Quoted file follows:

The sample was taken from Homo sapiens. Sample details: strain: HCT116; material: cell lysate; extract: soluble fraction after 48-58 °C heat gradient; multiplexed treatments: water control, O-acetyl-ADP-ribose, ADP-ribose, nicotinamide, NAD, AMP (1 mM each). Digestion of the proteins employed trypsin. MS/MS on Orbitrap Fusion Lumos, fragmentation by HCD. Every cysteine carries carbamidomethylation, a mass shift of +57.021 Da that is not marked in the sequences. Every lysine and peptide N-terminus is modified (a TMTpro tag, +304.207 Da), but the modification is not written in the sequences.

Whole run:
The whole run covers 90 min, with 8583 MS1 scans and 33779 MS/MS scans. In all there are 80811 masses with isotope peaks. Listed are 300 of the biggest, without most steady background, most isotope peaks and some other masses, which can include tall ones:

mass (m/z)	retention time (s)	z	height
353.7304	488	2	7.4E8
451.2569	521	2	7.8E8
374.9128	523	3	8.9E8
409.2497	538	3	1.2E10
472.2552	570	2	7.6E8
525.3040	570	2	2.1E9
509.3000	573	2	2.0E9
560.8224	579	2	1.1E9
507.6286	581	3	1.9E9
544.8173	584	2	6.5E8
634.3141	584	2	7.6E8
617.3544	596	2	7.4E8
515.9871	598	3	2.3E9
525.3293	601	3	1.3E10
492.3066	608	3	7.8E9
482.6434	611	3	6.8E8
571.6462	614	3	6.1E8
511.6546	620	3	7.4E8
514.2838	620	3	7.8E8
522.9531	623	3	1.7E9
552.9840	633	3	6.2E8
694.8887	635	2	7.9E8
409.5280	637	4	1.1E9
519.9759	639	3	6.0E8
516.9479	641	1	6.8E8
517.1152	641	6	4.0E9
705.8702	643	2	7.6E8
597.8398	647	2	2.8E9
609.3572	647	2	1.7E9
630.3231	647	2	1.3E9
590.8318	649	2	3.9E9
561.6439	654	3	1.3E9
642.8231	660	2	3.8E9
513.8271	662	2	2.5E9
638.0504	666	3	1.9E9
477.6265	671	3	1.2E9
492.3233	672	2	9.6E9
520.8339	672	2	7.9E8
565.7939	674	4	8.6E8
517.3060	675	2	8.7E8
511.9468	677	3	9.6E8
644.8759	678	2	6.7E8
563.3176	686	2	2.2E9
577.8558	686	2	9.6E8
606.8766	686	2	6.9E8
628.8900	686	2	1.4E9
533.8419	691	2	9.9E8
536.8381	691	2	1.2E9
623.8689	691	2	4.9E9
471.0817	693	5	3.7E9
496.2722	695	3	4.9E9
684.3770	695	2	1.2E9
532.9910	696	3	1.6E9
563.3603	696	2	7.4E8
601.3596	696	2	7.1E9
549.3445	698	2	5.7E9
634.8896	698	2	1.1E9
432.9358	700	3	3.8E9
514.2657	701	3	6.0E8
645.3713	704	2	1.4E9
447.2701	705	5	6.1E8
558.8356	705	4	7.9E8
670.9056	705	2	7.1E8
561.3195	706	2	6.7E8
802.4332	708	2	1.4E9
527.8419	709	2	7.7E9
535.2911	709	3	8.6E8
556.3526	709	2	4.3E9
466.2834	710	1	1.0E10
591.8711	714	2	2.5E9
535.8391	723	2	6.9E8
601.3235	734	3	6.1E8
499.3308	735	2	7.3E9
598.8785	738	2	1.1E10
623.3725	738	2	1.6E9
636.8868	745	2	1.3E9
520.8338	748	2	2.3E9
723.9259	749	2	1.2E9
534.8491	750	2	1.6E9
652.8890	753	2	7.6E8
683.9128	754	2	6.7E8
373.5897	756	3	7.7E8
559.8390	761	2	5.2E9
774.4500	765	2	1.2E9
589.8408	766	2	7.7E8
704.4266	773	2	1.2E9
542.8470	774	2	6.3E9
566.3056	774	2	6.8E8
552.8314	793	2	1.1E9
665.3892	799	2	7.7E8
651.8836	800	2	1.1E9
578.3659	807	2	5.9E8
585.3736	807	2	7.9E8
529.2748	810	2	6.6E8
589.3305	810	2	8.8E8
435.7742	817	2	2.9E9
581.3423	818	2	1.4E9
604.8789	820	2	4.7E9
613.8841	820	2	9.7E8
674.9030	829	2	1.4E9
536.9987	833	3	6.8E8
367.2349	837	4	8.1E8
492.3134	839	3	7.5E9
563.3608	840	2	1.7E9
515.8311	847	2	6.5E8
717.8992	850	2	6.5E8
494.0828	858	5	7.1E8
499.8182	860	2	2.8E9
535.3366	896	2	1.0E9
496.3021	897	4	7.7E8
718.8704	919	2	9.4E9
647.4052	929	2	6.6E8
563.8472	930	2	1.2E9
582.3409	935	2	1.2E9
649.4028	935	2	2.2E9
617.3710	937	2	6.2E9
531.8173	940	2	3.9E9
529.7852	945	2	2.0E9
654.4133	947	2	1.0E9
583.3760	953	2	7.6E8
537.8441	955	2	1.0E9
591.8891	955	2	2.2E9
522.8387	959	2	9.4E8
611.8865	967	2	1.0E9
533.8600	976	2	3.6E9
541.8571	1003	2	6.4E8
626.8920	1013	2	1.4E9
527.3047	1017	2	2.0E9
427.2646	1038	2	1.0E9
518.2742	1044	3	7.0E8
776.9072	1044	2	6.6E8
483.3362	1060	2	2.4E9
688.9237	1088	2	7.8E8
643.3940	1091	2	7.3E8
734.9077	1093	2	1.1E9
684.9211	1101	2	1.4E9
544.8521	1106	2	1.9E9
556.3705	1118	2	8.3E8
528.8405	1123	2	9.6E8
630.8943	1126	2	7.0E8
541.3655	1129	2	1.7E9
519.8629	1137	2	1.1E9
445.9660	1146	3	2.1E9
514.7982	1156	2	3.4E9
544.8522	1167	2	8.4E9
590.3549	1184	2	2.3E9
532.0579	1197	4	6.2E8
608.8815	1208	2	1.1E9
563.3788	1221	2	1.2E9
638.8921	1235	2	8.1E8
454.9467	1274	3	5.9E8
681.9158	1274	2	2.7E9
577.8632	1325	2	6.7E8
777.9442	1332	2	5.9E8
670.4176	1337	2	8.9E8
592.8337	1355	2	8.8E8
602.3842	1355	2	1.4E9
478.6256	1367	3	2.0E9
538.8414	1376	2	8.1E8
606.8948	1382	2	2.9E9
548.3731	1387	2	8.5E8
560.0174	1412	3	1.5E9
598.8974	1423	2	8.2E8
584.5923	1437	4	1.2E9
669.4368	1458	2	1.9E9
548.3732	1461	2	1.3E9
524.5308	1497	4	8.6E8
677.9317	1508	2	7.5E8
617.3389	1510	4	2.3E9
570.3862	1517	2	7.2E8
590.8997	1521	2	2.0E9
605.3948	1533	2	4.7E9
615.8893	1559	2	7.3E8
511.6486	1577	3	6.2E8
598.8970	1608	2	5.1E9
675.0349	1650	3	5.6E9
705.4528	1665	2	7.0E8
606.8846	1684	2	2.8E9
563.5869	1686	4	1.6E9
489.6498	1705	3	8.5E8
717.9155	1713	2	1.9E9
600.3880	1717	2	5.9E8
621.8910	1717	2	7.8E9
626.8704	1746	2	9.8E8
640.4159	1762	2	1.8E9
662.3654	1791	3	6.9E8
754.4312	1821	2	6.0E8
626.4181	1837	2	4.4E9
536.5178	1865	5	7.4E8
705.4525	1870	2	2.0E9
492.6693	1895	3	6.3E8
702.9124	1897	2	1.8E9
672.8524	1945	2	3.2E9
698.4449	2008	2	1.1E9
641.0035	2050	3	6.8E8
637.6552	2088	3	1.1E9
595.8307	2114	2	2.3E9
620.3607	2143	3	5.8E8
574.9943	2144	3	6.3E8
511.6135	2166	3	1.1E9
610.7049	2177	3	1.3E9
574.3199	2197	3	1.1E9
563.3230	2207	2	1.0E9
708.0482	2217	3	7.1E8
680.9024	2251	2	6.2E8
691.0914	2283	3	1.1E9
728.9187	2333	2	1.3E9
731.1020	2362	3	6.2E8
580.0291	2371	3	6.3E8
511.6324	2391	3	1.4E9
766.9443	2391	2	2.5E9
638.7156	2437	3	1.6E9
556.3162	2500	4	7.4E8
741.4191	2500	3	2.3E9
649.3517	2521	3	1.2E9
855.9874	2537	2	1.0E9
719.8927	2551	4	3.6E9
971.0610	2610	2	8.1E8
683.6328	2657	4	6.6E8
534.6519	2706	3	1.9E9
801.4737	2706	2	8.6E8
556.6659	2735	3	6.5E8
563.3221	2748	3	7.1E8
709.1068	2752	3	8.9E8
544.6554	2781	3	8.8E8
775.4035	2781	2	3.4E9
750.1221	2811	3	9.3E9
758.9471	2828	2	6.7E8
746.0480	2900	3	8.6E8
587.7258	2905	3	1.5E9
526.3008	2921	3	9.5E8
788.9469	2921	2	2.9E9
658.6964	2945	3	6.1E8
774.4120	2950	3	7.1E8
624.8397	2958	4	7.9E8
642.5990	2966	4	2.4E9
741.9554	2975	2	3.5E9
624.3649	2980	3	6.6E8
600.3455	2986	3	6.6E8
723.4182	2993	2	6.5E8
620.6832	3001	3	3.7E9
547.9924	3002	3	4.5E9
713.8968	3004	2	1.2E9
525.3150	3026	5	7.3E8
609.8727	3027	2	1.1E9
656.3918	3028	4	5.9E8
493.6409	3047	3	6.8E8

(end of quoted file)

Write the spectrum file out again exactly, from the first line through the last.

The sample was taken from Homo sapiens. Sample details: strain: HCT116; material: cell lysate; extract: soluble fraction after 48-58 °C heat gradient; multiplexed treatments: water control, O-acetyl-ADP-ribose, ADP-ribose, nicotinamide, NAD, AMP (1 mM each). Digestion of the proteins employed trypsin. MS/MS on Orbitrap Fusion Lumos, fragmentation by HCD. Every cysteine carries carbamidomethylation, a mass shift of +57.021 Da that is not marked in the sequences. Every lysine and peptide N-terminus is modified (a TMTpro tag, +304.207 Da), but the modification is not written in the sequences.

Whole run:
The whole run covers 90 min, with 8583 MS1 scans and 33779 MS/MS scans. In all there are 80811 masses with isotope peaks. Listed are 300 of the biggest, without most steady background, most isotope peaks and some other masses, which can include tall ones:

mass (m/z)	retention time (s)	z	height
353.7304	488	2	7.4E8
451.2569	521	2	7.8E8
374.9128	523	3	8.9E8
409.2497	538	3	1.2E10
472.2552	570	2	7.6E8
525.3040	570	2	2.1E9
509.3000	573	2	2.0E9
560.8224	579	2	1.1E9
507.6286	581	3	1.9E9
544.8173	584	2	6.5E8
634.3141	584	2	7.6E8
617.3544	596	2	7.4E8
515.9871	598	3	2.3E9
525.3293	601	3	1.3E10
492.3066	608	3	7.8E9
482.6434	611	3	6.8E8
571.6462	614	3	6.1E8
511.6546	620	3	7.4E8
514.2838	620	3	7.8E8
522.9531	623	3	1.7E9
552.9840	633	3	6.2E8
694.8887	635	2	7.9E8
409.5280	637	4	1.1E9
519.9759	639	3	6.0E8
516.9479	641	1	6.8E8
517.1152	641	6	4.0E9
705.8702	643	2	7.6E8
597.8398	647	2	2.8E9
609.3572	647	2	1.7E9
630.3231	647	2	1.3E9
590.8318	649	2	3.9E9
561.6439	654	3	1.3E9
642.8231	660	2	3.8E9
513.8271	662	2	2.5E9
638.0504	666	3	1.9E9
477.6265	671	3	1.2E9
492.3233	672	2	9.6E9
520.8339	672	2	7.9E8
565.7939	674	4	8.6E8
517.3060	675	2	8.7E8
511.9468	677	3	9.6E8
644.8759	678	2	6.7E8
563.3176	686	2	2.2E9
577.8558	686	2	9.6E8
606.8766	686	2	6.9E8
628.8900	686	2	1.4E9
533.8419	691	2	9.9E8
536.8381	691	2	1.2E9
623.8689	691	2	4.9E9
471.0817	693	5	3.7E9
496.2722	695	3	4.9E9
684.3770	695	2	1.2E9
532.9910	696	3	1.6E9
563.3603	696	2	7.4E8
601.3596	696	2	7.1E9
549.3445	698	2	5.7E9
634.8896	698	2	1.1E9
432.9358	700	3	3.8E9
514.2657	701	3	6.0E8
645.3713	704	2	1.4E9
447.2701	705	5	6.1E8
558.8356	705	4	7.9E8
670.9056	705	2	7.1E8
561.3195	706	2	6.7E8
802.4332	708	2	1.4E9
527.8419	709	2	7.7E9
535.2911	709	3	8.6E8
556.3526	709	2	4.3E9
466.2834	710	1	1.0E10
591.8711	714	2	2.5E9
535.8391	723	2	6.9E8
601.3235	734	3	6.1E8
499.3308	735	2	7.3E9
598.8785	738	2	1.1E10
623.3725	738	2	1.6E9
636.8868	745	2	1.3E9
520.8338	748	2	2.3E9
723.9259	749	2	1.2E9
534.8491	750	2	1.6E9
652.8890	753	2	7.6E8
683.9128	754	2	6.7E8
373.5897	756	3	7.7E8
559.8390	761	2	5.2E9
774.4500	765	2	1.2E9
589.8408	766	2	7.7E8
704.4266	773	2	1.2E9
542.8470	774	2	6.3E9
566.3056	774	2	6.8E8
552.8314	793	2	1.1E9
665.3892	799	2	7.7E8
651.8836	800	2	1.1E9
578.3659	807	2	5.9E8
585.3736	807	2	7.9E8
529.2748	810	2	6.6E8
589.3305	810	2	8.8E8
435.7742	817	2	2.9E9
581.3423	818	2	1.4E9
604.8789	820	2	4.7E9
613.8841	820	2	9.7E8
674.9030	829	2	1.4E9
536.9987	833	3	6.8E8
367.2349	837	4	8.1E8
492.3134	839	3	7.5E9
563.3608	840	2	1.7E9
515.8311	847	2	6.5E8
717.8992	850	2	6.5E8
494.0828	858	5	7.1E8
499.8182	860	2	2.8E9
535.3366	896	2	1.0E9
496.3021	897	4	7.7E8
718.8704	919	2	9.4E9
647.4052	929	2	6.6E8
563.8472	930	2	1.2E9
582.3409	935	2	1.2E9
649.4028	935	2	2.2E9
617.3710	937	2	6.2E9
531.8173	940	2	3.9E9
529.7852	945	2	2.0E9
654.4133	947	2	1.0E9
583.3760	953	2	7.6E8
537.8441	955	2	1.0E9
591.8891	955	2	2.2E9
522.8387	959	2	9.4E8
611.8865	967	2	1.0E9
533.8600	976	2	3.6E9
541.8571	1003	2	6.4E8
626.8920	1013	2	1.4E9
527.3047	1017	2	2.0E9
427.2646	1038	2	1.0E9
518.2742	1044	3	7.0E8
776.9072	1044	2	6.6E8
483.3362	1060	2	2.4E9
688.9237	1088	2	7.8E8
643.3940	1091	2	7.3E8
734.9077	1093	2	1.1E9
684.9211	1101	2	1.4E9
544.8521	1106	2	1.9E9
556.3705	1118	2	8.3E8
528.8405	1123	2	9.6E8
630.8943	1126	2	7.0E8
541.3655	1129	2	1.7E9
519.8629	1137	2	1.1E9
445.9660	1146	3	2.1E9
514.7982	1156	2	3.4E9
544.8522	1167	2	8.4E9
590.3549	1184	2	2.3E9
532.0579	1197	4	6.2E8
608.8815	1208	2	1.1E9
563.3788	1221	2	1.2E9
638.8921	1235	2	8.1E8
454.9467	1274	3	5.9E8
681.9158	1274	2	2.7E9
577.8632	1325	2	6.7E8
777.9442	1332	2	5.9E8
670.4176	1337	2	8.9E8
592.8337	1355	2	8.8E8
602.3842	1355	2	1.4E9
478.6256	1367	3	2.0E9
538.8414	1376	2	8.1E8
606.8948	1382	2	2.9E9
548.3731	1387	2	8.5E8
560.0174	1412	3	1.5E9
598.8974	1423	2	8.2E8
584.5923	1437	4	1.2E9
669.4368	1458	2	1.9E9
548.3732	1461	2	1.3E9
524.5308	1497	4	8.6E8
677.9317	1508	2	7.5E8
617.3389	1510	4	2.3E9
570.3862	1517	2	7.2E8
590.8997	1521	2	2.0E9
605.3948	1533	2	4.7E9
615.8893	1559	2	7.3E8
511.6486	1577	3	6.2E8
598.8970	1608	2	5.1E9
675.0349	1650	3	5.6E9
705.4528	1665	2	7.0E8
606.8846	1684	2	2.8E9
563.5869	1686	4	1.6E9
489.6498	1705	3	8.5E8
717.9155	1713	2	1.9E9
600.3880	1717	2	5.9E8
621.8910	1717	2	7.8E9
626.8704	1746	2	9.8E8
640.4159	1762	2	1.8E9
662.3654	1791	3	6.9E8
754.4312	1821	2	6.0E8
626.4181	1837	2	4.4E9
536.5178	1865	5	7.4E8
705.4525	1870	2	2.0E9
492.6693	1895	3	6.3E8
702.9124	1897	2	1.8E9
672.8524	1945	2	3.2E9
698.4449	2008	2	1.1E9
641.0035	2050	3	6.8E8
637.6552	2088	3	1.1E9
595.8307	2114	2	2.3E9
620.3607	2143	3	5.8E8
574.9943	2144	3	6.3E8
511.6135	2166	3	1.1E9
610.7049	2177	3	1.3E9
574.3199	2197	3	1.1E9
563.3230	2207	2	1.0E9
708.0482	2217	3	7.1E8
680.9024	2251	2	6.2E8
691.0914	2283	3	1.1E9
728.9187	2333	2	1.3E9
731.1020	2362	3	6.2E8
580.0291	2371	3	6.3E8
511.6324	2391	3	1.4E9
766.9443	2391	2	2.5E9
638.7156	2437	3	1.6E9
556.3162	2500	4	7.4E8
741.4191	2500	3	2.3E9
649.3517	2521	3	1.2E9
855.9874	2537	2	1.0E9
719.8927	2551	4	3.6E9
971.0610	2610	2	8.1E8
683.6328	2657	4	6.6E8
534.6519	2706	3	1.9E9
801.4737	2706	2	8.6E8
556.6659	2735	3	6.5E8
563.3221	2748	3	7.1E8
709.1068	2752	3	8.9E8
544.6554	2781	3	8.8E8
775.4035	2781	2	3.4E9
750.1221	2811	3	9.3E9
758.9471	2828	2	6.7E8
746.0480	2900	3	8.6E8
587.7258	2905	3	1.5E9
526.3008	2921	3	9.5E8
788.9469	2921	2	2.9E9
658.6964	2945	3	6.1E8
774.4120	2950	3	7.1E8
624.8397	2958	4	7.9E8
642.5990	2966	4	2.4E9
741.9554	2975	2	3.5E9
624.3649	2980	3	6.6E8
600.3455	2986	3	6.6E8
723.4182	2993	2	6.5E8
620.6832	3001	3	3.7E9
547.9924	3002	3	4.5E9
713.8968	3004	2	1.2E9
525.3150	3026	5	7.3E8
609.8727	3027	2	1.1E9
656.3918	3028	4	5.9E8
493.6409	3047	3	6.8E8